We’re all in this together.

When you’re feeling down, remember that we have all come a long way. Spaying and neutering are becoming the norm for the majority of people who have pets. Adopting from a shelter or sanctuary is becoming a cool thing to do. News stories about cruelty to animals draw a huge outcry from the public. More and more people are choosing not to wear fur or eat meat. Large companies that test products on animals are finding themselves hurting in the marketplace as more and more people refuse to buy their products.

There is still a long way to go, of course. But if each of us does what we can to promote a world of compassion and kindness, one day we will see a very different world. It will be a world where we are all living in harmony with each other and with nature. Sounds too good to be true? Maybe, maybe not. We will never know until we try.

Please share your own experiences with us here at Best Friends as you embark upon meeting your goals. And we in turn will share them with others. Together, we will all make the difference.

Best wishes from all of us at Best Friends.

Planning for the future:

Besides knowing what your limits are now, you should also plan for the future.

There will come a day when you can no longer take care of the animals. This may happen a long time from now, but it could also happen tomorrow. Who will take care of the animals you have rescued?

We hear sad news too regularly of a sanctuary or small rescue group that has failed. Someone else, such as a nearby humane society, has to step in and try and rescue the animals. Perhaps the founder has died or become incapacitated without making provision for the animals. Or maybe he or she got in over his/her head, couldn’t say no to taking in more animals, and consequently became overwhelmed.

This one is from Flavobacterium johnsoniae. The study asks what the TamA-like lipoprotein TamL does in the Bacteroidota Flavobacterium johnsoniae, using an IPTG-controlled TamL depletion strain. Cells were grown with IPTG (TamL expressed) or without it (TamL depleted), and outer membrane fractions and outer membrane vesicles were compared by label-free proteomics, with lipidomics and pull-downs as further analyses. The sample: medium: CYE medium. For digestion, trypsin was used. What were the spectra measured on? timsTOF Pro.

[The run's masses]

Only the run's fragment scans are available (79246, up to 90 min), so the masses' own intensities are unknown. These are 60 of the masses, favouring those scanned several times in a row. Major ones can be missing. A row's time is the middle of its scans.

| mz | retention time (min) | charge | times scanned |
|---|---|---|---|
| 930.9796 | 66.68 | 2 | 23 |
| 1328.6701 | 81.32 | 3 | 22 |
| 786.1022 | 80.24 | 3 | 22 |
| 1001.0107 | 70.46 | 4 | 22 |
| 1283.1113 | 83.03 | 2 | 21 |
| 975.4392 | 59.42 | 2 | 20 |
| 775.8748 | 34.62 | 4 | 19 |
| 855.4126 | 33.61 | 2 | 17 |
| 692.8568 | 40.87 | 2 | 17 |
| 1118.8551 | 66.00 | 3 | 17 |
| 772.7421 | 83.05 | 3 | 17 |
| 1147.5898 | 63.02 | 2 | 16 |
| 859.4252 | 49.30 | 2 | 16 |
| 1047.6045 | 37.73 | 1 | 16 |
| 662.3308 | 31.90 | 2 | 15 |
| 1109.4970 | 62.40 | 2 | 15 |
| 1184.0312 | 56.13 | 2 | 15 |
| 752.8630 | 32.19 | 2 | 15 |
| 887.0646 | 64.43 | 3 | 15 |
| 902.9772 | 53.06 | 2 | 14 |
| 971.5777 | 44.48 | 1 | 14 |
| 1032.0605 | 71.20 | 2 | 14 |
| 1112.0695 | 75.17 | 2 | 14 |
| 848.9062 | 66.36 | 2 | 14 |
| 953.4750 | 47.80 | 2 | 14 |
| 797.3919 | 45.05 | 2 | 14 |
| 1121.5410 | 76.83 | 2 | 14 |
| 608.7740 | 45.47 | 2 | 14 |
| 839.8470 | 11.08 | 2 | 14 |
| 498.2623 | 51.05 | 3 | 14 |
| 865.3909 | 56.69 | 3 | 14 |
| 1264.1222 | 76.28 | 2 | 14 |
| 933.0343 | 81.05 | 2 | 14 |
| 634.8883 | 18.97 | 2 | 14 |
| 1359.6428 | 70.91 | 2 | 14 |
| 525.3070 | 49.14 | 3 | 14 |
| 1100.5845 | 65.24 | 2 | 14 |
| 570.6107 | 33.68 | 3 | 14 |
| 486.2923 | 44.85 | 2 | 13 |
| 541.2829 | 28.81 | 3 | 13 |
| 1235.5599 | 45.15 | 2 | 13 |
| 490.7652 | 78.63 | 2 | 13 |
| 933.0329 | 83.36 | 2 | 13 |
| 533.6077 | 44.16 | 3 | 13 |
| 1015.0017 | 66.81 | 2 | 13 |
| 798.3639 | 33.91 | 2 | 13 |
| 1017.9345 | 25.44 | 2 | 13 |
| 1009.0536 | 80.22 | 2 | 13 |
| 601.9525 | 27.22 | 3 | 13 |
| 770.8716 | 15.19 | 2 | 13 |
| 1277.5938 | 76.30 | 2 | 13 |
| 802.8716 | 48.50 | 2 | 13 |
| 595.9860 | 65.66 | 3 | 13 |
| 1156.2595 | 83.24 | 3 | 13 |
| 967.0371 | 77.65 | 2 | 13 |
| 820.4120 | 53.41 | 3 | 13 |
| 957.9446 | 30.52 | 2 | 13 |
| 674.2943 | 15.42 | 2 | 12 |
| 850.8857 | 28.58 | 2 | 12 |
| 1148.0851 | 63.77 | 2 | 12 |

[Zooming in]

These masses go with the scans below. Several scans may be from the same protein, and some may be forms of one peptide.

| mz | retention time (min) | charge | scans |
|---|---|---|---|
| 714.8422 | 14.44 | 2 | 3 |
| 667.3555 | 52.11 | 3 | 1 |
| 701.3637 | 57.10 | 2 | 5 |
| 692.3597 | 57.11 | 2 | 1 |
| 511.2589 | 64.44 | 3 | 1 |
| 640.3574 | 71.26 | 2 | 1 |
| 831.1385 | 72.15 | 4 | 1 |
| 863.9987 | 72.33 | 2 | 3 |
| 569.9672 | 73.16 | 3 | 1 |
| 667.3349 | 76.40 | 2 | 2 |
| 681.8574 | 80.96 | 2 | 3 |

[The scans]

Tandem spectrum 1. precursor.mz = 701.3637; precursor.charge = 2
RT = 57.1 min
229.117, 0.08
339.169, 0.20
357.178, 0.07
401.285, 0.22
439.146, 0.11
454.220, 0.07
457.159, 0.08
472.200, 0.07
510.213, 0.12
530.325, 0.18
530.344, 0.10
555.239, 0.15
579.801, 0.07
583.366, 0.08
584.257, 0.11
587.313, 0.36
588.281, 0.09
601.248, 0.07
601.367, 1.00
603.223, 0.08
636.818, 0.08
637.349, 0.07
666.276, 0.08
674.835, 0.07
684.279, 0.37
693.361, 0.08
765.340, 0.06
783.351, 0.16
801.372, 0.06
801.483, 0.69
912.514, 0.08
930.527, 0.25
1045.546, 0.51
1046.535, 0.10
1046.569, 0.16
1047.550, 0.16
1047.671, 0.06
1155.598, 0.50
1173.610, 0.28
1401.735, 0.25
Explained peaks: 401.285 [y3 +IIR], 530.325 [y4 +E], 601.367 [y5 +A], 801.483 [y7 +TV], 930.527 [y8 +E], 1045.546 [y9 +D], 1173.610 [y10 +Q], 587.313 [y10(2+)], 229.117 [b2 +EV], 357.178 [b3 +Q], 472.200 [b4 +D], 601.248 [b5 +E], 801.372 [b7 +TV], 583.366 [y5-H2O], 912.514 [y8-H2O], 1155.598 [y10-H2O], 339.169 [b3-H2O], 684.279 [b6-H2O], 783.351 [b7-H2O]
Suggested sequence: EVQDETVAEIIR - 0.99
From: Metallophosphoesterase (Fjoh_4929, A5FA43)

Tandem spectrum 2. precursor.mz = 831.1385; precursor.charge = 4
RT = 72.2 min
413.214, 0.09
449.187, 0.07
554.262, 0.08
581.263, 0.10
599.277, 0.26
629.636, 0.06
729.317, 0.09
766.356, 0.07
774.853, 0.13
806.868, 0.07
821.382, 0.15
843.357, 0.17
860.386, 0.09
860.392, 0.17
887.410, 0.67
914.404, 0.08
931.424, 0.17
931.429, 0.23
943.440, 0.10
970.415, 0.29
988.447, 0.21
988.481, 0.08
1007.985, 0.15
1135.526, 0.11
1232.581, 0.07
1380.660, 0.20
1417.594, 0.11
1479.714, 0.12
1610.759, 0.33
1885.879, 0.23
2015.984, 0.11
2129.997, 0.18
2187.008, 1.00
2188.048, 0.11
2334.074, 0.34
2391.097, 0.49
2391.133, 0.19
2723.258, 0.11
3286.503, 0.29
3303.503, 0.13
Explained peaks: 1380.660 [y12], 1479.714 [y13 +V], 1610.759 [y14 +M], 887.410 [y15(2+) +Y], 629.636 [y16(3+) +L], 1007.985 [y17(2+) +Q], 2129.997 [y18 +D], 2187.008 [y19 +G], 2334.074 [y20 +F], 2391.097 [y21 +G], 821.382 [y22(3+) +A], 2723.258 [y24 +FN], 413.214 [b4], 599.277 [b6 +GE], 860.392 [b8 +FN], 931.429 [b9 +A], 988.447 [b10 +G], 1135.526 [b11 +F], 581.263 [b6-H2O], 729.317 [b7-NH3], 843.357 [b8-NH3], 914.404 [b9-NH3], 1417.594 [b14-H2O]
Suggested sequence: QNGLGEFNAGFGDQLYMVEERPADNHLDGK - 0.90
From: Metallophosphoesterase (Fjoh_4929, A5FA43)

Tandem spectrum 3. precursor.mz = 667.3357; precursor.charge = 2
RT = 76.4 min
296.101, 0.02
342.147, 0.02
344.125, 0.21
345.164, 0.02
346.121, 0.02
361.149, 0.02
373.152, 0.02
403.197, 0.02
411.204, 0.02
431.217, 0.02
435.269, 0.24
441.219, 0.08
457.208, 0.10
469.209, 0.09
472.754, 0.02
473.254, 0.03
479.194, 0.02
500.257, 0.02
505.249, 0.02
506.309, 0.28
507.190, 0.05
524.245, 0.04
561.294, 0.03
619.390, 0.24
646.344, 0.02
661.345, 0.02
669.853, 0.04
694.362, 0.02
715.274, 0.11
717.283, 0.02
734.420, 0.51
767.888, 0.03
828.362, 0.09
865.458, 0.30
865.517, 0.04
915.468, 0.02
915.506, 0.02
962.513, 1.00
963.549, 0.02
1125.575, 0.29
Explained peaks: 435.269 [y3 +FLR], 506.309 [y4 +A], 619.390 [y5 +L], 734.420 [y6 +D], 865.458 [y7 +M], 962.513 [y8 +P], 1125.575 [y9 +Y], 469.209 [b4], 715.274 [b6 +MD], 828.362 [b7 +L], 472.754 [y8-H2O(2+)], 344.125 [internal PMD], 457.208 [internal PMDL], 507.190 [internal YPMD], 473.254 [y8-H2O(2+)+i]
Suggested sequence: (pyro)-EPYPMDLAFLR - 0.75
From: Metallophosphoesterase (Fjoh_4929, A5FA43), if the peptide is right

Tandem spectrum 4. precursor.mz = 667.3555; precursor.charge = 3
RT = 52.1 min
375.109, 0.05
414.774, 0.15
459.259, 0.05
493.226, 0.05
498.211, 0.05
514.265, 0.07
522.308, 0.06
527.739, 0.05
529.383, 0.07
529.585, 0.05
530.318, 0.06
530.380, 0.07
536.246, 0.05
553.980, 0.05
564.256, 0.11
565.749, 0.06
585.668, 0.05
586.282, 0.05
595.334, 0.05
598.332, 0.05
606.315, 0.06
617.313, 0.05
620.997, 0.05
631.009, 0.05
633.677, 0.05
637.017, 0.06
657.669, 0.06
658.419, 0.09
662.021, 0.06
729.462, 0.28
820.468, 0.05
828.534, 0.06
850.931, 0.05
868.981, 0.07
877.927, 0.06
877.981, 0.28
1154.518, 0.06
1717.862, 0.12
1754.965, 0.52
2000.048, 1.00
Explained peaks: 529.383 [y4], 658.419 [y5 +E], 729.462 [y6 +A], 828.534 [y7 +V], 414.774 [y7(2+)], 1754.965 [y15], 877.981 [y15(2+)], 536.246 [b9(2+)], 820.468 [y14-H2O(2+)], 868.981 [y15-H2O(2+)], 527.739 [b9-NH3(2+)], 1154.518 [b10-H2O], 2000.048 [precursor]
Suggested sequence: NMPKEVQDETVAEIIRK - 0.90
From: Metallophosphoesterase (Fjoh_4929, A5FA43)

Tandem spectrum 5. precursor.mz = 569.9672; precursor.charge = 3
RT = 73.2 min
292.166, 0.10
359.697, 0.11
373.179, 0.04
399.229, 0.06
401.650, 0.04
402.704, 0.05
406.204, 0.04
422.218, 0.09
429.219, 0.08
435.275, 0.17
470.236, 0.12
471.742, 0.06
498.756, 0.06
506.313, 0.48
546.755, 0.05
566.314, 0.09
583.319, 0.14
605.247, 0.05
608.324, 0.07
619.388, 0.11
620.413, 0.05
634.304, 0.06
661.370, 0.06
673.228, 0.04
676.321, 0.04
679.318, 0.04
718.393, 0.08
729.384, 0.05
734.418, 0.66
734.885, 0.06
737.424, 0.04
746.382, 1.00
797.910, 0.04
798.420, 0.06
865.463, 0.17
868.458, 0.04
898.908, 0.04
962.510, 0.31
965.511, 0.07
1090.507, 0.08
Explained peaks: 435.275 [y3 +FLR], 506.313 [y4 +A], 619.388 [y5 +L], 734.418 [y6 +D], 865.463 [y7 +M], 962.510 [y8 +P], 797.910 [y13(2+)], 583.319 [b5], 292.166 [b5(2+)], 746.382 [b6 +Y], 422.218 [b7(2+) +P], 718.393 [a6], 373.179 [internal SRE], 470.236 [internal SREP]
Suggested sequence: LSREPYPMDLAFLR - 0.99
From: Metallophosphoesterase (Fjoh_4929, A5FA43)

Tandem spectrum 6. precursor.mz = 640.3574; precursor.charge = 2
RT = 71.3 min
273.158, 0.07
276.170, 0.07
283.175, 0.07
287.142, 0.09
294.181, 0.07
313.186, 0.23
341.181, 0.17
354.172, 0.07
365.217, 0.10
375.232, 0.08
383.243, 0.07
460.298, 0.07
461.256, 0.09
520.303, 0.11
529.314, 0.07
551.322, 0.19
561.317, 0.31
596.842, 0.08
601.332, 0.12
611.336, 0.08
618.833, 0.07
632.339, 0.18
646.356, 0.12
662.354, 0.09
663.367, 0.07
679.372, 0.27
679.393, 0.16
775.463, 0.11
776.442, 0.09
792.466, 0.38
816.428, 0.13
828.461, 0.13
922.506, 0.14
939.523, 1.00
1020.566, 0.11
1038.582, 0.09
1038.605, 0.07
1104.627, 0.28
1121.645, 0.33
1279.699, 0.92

Early on, you need to have a long-term plan in place for the animals in your care. It is not realistic to think that larger sanctuaries like Best Friends can step in and take in hundreds of new animals when the crisis occurs. (We have our limits, too!)

I recommended earlier that you do not take on the care of more animals than you can afford right now. I know this is hard because the need is so great, but it is even harder to have to cope with a failed situation when so many lives are involved.

So get together with everyone involved in starting up your sanctuary and devise a written plan that covers a variety of eventualities. It can be amended as you go along and as your organization changes, but it will give you some security should a crisis occur.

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5.) Resources

Adoptions

Fundraising

Pet products

Publications

  • Your Dog is a monthly 24-page newsletter for dog enthusiasts published by Tufts University School of Veterinary Medicine. You can subscribe by calling 800-829-5116. For more information, visit http://vet.tufts.edu/publications/your_dog.html.
  • Catnip is a monthly 24-page newsletter for cat enthusiasts published by Tufts University School of Veterinary Medicine. You can subscribe by calling 800-829-5116. For more information, visit http://vet.tufts.edu/publications/catnip.html.
  • Best Friends magazine includes a lot of stories about animal groups around the country, which helps you keep up with what others are doing as well as stimulating ideas for your own endeavors. People also appreciate the positive approach to animal stories, and the fun style of presentation. Our members like being included in sanctuary news, and meeting the animals who reside here. It creates a personal involvement with them and helps to make rescue and sanctuary work a reality.
  • There are many magazines that specialize in specific animals. Many are published by Fancy Publications – Dog Fancy and Cat Fancy, to name two. They include a lot of useful information on training and medical problems. Even though they are targeted toward the breeding community, these magazines also contain a lot of information that is useful to those of us in animal rescue.

Shelter planning and building

Spay/neuter

  • Our website has a number of publications about spay/neuter. You can find them here.

Starting a nonprofit

  • If you want to do the paperwork without the expense of an attorney, Nolo Press has a book called How to Form a Nonprofit Corporation that walks you through the steps in straightforward language. For more information, visit their website at www.nolo.com.
  • Starting a Nonprofit Organization to Help the Animals is a Best Friends publication. You can find it on the website.